Depends on how deep the well goes.  See... 'scapegoat' and 'disavowed'.  The government walks a line between business as usual and assuaging (majority) public opinion.  The wall street scandals are a good look at that...

Bread and Circuses is what it all comes down to in the end.  Whatever they have to do to get the spotlight somewhere else...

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Re: Microsoft responds to NSA allegations
« Reply #11 on: July 17, 2013, 09:44:14 PM »
I posted this already at TechDirt but since I don't like sending people to another site in mid-conversation I'll just repost it here. Over the past few years I've had to cover a lot of businesses, lobbyists, politicians and lawyers for my job. There is a fine art to parsing a statement released by any of them because they pretty much never actually say what they're trying to convince you to believe.

Mad Magazine used to occasionally run a feature called, "When They Say... They Mean." With apologies to the late Bill Gaines I present my interpretation of Microsoft's non-denial denial.

Quote
When they say... Today we have asked the Attorney General of the United States to personally take action to permit Microsoft and other companies to share publicly more complete information about how we handle national security requests for customer information. We believe the U.S. Constitution guarantees our freedom to share more information with the public, yet the Government is stopping us. For example, Government lawyers have yet to respond to the petition we filed in court on June 19, seeking permission to publish the volume of national security requests we have received. We hope the Attorney General can step in to change this situation.
They mean... As long as this is so embarassing to high ranking government officials we will have plausible deniability. Once they figure out how to spin this we'll coordinate together to make sure we keep our stories straight. We remain confident in the ability of career bureacrats to cover their own asses which they can't do without covering ours as well.

Quote
When they say... Until that happens, we want to share as much information as we currently can. There are significant inaccuracies in the interpretations of leaked government documents reported in the media last week.
They mean... We're really embarrased that people found out what we were up to. We can't actually refute a single fact from the leaked documents because they're all true. Also, we don't know what else that rat bastard Snowden leaked. Since the government is giving us lots of cover right now we can at least try to control the debate.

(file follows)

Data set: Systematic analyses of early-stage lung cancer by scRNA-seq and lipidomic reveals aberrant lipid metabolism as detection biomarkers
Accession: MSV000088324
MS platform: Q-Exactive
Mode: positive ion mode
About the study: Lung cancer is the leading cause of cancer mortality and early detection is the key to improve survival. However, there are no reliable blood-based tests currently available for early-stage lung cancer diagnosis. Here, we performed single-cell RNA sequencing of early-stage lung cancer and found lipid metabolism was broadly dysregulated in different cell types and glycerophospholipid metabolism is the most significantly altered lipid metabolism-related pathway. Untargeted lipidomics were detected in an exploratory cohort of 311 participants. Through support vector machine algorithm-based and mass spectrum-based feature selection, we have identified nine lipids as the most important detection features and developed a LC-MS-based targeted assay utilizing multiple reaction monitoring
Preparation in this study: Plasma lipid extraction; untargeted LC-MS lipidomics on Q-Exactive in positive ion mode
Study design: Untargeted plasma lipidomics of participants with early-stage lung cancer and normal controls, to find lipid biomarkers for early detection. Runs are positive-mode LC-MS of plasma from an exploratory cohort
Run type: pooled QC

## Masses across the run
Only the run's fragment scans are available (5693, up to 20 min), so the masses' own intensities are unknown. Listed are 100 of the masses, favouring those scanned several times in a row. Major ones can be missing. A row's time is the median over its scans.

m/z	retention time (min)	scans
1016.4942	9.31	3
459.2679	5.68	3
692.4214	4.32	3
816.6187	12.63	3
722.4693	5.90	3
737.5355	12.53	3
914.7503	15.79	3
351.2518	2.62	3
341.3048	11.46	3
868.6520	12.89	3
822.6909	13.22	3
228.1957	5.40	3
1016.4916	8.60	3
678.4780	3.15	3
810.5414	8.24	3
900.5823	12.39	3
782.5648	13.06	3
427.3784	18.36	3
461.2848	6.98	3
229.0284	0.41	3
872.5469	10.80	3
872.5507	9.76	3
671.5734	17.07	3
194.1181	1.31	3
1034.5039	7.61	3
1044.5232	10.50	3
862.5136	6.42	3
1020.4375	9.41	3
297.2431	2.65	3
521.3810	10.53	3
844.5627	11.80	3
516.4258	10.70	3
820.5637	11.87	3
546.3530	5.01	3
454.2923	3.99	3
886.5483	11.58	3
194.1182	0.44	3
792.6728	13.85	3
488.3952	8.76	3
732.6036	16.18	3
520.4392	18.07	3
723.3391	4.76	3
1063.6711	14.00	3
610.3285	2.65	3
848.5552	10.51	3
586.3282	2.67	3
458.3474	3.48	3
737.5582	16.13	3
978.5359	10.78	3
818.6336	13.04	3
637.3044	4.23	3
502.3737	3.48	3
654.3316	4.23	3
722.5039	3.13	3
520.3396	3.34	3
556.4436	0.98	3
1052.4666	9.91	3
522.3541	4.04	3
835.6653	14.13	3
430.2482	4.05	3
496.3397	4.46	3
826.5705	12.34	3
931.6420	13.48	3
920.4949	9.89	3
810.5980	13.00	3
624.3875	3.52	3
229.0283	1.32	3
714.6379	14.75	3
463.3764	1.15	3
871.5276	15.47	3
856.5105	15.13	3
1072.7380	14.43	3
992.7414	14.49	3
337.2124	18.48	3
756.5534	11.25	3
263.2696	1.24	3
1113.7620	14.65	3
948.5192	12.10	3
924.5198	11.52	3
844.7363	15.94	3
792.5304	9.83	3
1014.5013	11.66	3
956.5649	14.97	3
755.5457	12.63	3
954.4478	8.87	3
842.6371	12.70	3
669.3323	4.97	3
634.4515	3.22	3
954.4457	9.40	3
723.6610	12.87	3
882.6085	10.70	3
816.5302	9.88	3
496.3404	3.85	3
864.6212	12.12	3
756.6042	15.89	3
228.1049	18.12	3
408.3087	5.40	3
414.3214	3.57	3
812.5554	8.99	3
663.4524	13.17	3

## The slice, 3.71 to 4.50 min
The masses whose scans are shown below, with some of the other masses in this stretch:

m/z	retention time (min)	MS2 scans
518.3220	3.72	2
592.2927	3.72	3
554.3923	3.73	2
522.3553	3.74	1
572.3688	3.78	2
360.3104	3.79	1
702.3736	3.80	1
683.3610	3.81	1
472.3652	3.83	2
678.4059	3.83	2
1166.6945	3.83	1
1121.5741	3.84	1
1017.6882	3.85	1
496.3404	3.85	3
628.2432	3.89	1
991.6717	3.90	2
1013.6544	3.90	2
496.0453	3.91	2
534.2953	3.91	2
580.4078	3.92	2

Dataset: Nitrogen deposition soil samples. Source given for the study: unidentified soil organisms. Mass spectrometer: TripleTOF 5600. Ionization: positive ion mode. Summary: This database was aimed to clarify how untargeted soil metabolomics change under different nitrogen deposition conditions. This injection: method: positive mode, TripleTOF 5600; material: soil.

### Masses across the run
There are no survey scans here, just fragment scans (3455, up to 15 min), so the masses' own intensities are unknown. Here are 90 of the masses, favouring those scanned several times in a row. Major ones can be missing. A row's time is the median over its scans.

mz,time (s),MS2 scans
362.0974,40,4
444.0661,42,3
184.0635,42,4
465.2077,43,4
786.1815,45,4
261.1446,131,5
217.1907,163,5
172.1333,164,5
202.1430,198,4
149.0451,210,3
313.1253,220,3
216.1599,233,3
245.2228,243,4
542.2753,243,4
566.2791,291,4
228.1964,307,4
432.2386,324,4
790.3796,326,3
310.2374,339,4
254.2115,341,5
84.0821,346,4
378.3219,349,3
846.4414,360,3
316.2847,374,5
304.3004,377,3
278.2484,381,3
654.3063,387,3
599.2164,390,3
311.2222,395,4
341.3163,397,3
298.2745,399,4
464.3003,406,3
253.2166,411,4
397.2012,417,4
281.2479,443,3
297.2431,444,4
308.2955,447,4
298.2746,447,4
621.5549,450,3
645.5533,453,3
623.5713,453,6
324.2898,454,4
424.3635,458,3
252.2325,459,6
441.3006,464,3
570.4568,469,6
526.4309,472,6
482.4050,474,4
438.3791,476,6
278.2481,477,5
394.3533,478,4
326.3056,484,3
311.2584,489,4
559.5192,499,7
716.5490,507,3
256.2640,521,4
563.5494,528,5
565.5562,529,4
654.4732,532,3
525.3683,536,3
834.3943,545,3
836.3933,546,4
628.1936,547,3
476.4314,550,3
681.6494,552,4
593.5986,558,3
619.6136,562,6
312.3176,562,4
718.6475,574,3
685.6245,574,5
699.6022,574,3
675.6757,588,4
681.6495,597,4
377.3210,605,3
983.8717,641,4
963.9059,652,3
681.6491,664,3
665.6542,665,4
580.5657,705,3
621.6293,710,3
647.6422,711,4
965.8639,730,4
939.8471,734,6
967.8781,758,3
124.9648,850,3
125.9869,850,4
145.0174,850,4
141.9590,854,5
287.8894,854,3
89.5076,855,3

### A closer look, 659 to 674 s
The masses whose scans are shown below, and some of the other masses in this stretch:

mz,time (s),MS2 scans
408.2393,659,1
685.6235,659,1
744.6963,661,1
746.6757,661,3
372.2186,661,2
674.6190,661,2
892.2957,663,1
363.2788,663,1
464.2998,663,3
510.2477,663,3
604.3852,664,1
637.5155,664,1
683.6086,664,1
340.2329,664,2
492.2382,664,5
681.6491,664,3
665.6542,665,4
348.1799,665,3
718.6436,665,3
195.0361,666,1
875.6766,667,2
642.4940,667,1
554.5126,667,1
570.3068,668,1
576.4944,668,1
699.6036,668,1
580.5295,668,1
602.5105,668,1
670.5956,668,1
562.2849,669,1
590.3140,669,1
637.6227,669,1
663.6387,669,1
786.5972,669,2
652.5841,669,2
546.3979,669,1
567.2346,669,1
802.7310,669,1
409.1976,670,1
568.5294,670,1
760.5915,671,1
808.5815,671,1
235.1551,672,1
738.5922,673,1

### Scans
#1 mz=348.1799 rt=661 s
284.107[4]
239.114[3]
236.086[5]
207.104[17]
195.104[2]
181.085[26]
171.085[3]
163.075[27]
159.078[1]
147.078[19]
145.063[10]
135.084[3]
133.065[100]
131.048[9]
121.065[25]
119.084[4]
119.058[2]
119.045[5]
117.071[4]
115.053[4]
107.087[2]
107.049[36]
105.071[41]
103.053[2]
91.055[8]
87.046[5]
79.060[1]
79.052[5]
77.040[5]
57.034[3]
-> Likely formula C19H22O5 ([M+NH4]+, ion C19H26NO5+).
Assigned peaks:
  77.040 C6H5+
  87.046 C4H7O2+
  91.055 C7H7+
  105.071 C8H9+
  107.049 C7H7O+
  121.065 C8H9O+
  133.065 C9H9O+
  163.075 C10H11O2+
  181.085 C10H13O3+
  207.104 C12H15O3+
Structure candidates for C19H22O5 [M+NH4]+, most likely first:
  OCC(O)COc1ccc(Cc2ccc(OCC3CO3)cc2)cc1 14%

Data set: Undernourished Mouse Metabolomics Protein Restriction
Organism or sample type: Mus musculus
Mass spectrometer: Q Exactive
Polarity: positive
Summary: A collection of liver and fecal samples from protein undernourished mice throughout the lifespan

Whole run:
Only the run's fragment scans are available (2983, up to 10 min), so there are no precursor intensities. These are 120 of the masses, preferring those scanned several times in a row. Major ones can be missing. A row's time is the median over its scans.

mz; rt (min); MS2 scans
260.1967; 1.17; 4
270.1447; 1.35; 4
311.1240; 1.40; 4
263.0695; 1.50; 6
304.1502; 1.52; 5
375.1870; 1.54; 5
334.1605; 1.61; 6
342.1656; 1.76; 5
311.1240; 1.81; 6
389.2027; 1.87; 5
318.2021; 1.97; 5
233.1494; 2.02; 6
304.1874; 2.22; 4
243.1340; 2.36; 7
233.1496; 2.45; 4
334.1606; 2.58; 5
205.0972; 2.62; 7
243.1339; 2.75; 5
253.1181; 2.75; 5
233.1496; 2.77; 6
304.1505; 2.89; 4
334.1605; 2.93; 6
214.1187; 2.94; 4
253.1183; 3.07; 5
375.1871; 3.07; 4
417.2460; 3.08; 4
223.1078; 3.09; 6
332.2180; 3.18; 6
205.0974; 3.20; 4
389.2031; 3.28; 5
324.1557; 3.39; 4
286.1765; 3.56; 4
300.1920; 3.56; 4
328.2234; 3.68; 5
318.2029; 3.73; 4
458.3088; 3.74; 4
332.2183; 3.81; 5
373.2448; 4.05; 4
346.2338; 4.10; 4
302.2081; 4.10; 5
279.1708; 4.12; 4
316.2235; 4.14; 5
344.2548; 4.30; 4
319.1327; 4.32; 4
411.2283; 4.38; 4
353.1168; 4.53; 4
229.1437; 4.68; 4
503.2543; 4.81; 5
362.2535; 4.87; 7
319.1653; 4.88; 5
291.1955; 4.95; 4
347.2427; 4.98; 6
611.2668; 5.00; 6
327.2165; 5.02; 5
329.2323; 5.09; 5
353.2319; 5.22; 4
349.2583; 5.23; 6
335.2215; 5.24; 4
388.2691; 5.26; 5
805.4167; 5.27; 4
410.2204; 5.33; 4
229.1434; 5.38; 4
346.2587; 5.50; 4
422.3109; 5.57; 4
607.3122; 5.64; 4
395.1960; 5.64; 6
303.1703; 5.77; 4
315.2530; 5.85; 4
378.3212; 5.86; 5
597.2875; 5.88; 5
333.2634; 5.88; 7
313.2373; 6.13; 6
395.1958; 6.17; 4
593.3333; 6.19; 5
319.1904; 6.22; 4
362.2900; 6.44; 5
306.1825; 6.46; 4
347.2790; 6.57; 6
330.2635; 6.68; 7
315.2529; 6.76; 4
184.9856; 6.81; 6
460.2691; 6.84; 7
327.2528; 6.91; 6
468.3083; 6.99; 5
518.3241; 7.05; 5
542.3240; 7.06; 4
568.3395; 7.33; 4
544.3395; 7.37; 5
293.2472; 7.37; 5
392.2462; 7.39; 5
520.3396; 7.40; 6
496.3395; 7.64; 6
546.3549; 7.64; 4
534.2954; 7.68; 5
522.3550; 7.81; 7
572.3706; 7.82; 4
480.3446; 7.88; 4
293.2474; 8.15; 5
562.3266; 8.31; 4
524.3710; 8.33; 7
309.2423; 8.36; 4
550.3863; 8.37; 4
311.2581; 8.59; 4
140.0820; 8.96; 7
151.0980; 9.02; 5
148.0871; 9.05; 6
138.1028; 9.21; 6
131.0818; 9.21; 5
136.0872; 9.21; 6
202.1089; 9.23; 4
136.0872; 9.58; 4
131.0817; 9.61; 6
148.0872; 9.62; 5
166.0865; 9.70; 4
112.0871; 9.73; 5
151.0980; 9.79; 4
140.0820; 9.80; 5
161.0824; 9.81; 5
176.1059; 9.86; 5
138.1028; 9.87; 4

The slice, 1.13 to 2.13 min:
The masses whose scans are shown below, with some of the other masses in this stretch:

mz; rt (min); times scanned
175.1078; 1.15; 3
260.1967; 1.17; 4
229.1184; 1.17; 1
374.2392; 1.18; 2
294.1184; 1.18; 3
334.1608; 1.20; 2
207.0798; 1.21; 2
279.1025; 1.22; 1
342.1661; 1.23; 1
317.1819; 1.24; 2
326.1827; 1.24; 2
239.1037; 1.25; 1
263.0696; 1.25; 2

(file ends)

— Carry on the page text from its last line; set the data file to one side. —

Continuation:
Quote
When they say... We have asked the Government again for permission to discuss the issues raised by these new documents, and our request was denied by government lawyers.
They mean... We're victims here just like you. It's us against them.

Quote
When they say... In the meantime, we have summarized below the information that we are in a position to share, in response to the allegations in the reporting:
They mean... Our crack team of professional liars in Public Relations has come up with a 100% substance-free defense. It strongly implies a complete denial of our complicity in NSA surveillance without actually commiting to a single relevant fact. The meaning is subject to change over time to match any additional revelations. We're confident major media outlets will simply regurgitate it without any critical analysis and the public will follow along like the sheep they are. That's why we're running Microsoft and you're asking us if we want fries with that.

Quote
When they say... Outlook.com (formerly Hotmail): We do not provide any government with direct access to emails or instant messages. Full stop.
They mean... Technically no human has direct access to anything stored on a computer but it sure sounds like we're keeping the government away from your data doesn't it?

Quote
When they say... Like all providers of communications services, we are sometimes obligated to comply with lawful demands from governments to turn over content for specific accounts, pursuant to a search warrant or court order.
They mean... Let's change the subject.

Quote
When they say... This is true in the United States and other countries where we store data. When we receive such a demand, we review it and, if obligated to we comply.
They mean... We were just following orders.

Quote
When they say... We do not provide any government with the technical capability to access user content directly or by itself.
They mean... Government agents get your information remotely and access is controlled by Microsoft servers. That's how cloud services work.

Quote